Input Devices Guide
First Looks: SMC CyWee 3D Controller
A WiiMote for your PC
The SMC CyWee 3D Controller is like the lovechild of a Logitech MX Air Mouse and a Nintendo WiiMote. It uses the same technology found in the Wiimote (3-axis accelerometer), and it even has the 2-axis gyroscope found in the Wii Motion Plus. Its basic shape is the same as the Wiimote, but with the addition of a joint that lets it swivel into a boomerang. Instead of the Wii’s sensor bar, the 3D Controller uses a wireless USB connection of CyWee’s own design that allows up to four such 3D controllers to be connected at the same time.
Setting up the 3D Controller as an air mouse is as simple as plugging in the USB receiver and turning it on. If you want to use it for games though, some configuration is required. Similar to the custom mapping available with many gaming mice, the 3D Controller has a UI that lets you create game profiles and then remap keys to the 3D Controller. You can map all seven buttons found on the controller (a 4 way D-Pad, one button on top, one button below, and a trigger), as well as basic motions, e.g. left to right, or even advanced motions, e.g. clockwise quarter-circle from top to right.
It takes some trial and error to work out the best way to configure your games, but the option to fully customize and map your actions gives the 3D controller a nice advantage over the Wii experience.
The controller comes packaged with CyWee Sports (a Wii Sports knock off) as well as Rayman Raving Rabbids for PC. With the controller in the standard bar shape, both titles played pretty much like how they would on the Wii, and neither required any sort of pre-configuration. The response from the controller was top notch; on par with the Motion Plus.
As for other games, the 3D Controller is obviously not ideal for anything requiring precise mouse control or a lot of keyboard commands. However, its swivel shape does make it suitable for racing and shooting games. Trying out Burnout Paradise, it took us a few minutes to configure the controls (tilt forward for accelerate, tilt back for brake, left and right to steer, trigger for nitro) but once we were done, the 3D Controller handled the game quite well. The boomerang shape lets you hold it like a steering wheel making it very similar to playing Mario Kart Wii using the wheel peripheral.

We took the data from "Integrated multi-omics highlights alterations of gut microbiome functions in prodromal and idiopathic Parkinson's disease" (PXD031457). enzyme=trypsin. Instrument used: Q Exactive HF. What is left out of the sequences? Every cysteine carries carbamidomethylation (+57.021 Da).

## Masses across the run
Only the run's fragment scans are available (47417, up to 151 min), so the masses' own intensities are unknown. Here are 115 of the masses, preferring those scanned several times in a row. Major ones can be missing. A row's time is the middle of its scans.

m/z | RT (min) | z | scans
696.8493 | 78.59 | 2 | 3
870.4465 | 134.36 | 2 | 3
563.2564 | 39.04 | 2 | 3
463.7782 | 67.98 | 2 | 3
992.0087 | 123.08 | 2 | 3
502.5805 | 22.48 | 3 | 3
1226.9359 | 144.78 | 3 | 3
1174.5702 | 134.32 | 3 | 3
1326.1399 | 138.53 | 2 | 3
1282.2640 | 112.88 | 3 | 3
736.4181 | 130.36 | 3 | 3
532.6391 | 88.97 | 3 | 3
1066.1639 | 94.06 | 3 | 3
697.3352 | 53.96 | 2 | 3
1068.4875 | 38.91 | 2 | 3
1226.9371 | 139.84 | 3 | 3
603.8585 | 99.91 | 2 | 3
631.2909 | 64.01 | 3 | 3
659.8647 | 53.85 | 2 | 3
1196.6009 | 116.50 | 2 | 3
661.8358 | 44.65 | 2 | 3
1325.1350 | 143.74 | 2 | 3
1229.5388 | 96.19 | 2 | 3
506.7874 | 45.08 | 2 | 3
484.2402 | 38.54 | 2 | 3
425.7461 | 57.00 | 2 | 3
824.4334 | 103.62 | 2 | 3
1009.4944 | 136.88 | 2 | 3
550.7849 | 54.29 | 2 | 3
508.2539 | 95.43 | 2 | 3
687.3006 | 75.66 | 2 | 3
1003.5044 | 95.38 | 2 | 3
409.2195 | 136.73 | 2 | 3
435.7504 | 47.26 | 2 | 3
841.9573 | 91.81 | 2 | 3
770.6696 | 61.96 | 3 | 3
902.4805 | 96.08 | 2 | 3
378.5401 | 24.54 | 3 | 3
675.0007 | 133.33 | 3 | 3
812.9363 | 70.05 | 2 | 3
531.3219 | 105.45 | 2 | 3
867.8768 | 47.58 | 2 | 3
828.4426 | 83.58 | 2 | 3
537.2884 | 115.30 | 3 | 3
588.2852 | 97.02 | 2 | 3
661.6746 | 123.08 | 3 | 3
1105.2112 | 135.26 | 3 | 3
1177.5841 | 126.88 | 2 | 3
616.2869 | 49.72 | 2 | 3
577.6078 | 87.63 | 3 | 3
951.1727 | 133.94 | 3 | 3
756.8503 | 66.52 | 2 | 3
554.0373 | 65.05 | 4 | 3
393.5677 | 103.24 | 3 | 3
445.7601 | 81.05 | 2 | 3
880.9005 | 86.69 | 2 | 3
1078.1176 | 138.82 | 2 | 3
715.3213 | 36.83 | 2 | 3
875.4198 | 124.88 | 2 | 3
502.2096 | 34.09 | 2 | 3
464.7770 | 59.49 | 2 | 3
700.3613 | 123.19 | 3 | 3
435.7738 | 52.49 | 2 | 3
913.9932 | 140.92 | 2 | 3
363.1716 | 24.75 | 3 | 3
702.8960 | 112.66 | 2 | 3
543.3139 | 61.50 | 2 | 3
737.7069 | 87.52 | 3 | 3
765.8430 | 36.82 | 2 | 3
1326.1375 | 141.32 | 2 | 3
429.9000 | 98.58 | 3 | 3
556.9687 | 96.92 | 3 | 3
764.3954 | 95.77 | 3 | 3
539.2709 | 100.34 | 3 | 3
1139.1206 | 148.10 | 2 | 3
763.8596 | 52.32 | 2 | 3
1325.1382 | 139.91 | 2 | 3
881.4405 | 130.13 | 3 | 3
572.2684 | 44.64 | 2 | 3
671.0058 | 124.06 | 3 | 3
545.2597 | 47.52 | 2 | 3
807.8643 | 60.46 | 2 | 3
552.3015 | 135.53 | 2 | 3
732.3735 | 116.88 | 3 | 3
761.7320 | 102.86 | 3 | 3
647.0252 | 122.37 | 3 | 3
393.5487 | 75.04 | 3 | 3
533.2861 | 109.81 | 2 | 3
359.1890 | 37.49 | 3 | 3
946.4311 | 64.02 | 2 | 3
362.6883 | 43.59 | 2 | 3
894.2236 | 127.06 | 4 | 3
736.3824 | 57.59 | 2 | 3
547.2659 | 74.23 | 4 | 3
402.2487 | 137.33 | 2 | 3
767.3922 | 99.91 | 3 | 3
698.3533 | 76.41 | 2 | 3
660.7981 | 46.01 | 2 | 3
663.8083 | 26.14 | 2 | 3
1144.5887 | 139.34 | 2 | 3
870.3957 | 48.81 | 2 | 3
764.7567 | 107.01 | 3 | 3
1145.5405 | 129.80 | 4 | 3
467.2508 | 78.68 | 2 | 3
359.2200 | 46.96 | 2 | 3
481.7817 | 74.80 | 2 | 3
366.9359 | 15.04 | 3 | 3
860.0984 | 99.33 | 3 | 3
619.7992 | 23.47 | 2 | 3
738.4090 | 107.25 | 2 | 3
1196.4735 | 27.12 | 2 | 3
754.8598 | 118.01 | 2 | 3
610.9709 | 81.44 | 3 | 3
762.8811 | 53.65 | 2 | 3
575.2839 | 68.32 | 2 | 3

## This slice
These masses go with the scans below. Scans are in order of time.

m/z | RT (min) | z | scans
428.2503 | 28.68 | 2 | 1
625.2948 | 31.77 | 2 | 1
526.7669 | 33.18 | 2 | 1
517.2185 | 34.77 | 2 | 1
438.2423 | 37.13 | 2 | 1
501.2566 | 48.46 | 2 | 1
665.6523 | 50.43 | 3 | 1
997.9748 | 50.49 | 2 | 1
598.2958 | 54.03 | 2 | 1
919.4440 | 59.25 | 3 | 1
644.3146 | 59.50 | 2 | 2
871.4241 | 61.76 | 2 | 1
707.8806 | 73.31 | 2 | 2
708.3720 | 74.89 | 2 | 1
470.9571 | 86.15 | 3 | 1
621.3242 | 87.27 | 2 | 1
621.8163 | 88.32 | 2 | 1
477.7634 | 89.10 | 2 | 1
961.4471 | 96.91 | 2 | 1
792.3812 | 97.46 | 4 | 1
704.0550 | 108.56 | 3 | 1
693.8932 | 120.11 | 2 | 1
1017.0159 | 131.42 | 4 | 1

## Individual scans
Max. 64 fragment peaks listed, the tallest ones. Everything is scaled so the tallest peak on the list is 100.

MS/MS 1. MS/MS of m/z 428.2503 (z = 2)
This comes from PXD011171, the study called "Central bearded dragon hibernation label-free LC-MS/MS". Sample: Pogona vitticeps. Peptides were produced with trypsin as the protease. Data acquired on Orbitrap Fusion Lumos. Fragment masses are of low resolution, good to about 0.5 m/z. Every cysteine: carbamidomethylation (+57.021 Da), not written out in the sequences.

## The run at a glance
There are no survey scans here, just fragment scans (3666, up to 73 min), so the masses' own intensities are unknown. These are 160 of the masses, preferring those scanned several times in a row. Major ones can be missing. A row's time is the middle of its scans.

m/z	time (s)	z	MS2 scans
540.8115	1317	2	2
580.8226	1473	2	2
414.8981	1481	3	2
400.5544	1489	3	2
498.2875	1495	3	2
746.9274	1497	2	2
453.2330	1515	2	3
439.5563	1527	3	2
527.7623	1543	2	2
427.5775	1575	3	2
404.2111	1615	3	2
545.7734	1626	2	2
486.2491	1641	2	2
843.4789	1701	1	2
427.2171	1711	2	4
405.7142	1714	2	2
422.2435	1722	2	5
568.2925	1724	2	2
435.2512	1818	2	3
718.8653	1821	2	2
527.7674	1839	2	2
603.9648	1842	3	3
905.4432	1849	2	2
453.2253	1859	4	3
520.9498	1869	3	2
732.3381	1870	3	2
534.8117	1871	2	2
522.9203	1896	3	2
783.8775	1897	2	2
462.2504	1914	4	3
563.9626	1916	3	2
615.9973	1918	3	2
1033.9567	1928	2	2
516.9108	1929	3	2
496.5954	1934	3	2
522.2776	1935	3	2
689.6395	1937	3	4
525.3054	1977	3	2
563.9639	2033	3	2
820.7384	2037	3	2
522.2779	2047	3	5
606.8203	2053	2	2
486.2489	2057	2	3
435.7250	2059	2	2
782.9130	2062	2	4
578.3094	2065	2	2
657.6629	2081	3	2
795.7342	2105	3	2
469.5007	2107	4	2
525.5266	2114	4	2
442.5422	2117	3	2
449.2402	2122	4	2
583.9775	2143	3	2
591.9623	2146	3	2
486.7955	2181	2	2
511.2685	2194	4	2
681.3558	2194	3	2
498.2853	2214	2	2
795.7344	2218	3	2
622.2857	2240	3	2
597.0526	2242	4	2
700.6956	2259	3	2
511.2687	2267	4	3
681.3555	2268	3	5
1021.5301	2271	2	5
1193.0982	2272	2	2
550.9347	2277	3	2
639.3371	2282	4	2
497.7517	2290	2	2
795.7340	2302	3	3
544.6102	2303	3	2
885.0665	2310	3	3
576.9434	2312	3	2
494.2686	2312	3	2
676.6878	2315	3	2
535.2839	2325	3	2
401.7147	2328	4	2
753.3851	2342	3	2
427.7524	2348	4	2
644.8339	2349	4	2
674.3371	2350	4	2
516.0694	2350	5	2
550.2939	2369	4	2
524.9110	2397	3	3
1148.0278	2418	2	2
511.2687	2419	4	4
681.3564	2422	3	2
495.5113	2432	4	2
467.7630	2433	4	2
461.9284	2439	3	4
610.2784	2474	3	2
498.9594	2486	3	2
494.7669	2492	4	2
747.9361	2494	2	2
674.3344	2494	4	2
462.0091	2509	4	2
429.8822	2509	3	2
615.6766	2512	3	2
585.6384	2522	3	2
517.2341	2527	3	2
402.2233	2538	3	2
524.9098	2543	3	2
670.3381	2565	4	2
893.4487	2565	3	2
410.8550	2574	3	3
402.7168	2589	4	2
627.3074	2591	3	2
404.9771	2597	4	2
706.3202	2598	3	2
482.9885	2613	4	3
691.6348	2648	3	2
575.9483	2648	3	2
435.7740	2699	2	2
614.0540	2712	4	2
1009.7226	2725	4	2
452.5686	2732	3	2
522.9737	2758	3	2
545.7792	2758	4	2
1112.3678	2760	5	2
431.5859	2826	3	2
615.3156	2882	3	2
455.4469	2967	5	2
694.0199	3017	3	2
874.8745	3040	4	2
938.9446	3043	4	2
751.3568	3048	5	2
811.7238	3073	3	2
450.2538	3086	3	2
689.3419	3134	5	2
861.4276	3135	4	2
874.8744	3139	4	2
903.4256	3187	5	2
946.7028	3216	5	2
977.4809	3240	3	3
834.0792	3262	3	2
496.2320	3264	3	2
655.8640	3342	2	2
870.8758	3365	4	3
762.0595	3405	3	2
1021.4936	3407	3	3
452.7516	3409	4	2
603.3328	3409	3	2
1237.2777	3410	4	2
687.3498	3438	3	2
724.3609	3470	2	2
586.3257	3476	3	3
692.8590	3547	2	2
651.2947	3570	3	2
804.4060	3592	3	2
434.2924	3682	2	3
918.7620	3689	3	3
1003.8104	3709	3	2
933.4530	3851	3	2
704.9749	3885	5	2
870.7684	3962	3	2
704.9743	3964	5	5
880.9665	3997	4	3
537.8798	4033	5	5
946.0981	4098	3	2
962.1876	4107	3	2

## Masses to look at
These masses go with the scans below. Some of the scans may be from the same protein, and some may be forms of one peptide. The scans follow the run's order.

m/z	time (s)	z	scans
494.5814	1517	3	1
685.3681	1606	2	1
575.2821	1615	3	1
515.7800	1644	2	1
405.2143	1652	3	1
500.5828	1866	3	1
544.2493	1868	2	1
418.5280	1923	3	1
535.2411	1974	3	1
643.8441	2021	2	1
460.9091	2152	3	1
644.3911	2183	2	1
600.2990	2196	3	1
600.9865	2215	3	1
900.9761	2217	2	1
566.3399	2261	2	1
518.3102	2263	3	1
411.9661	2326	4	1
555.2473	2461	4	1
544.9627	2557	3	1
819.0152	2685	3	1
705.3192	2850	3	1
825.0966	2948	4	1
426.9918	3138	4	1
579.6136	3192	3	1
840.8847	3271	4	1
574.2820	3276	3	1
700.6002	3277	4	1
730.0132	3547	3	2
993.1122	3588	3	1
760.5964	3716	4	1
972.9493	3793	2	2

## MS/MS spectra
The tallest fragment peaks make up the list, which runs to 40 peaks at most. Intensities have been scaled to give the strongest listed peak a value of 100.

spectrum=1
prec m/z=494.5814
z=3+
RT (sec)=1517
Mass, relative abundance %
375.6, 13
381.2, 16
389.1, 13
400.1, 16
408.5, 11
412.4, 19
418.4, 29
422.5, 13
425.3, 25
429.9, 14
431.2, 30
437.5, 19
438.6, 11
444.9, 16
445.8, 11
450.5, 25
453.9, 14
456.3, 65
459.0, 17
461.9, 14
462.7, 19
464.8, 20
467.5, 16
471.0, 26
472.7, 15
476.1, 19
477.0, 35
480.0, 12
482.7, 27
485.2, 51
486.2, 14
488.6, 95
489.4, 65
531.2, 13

FPS was a little trickier. While its shape makes for a comfortable gun, most modern FPS games have too many advanced commands, and the 3D Controller just doesn't have enough buttons for all of them. In theory, it’s possible if you map everything to specific motions, but the reality of that was very frustrating.
The 3D Controller is an interesting input device for the PC that replicates the Nintendo Wii experience really well. The accuracy of the motion sensor is truly impressive and the ability to customize your motion mapping is great. Having said that, it’s unlikely to revolutionize PC gaming. It’s only really suitable for a few genres, and at S$199, it’s a fun addition to your collection of gaming peripherals; not likely to win you international fame and glory.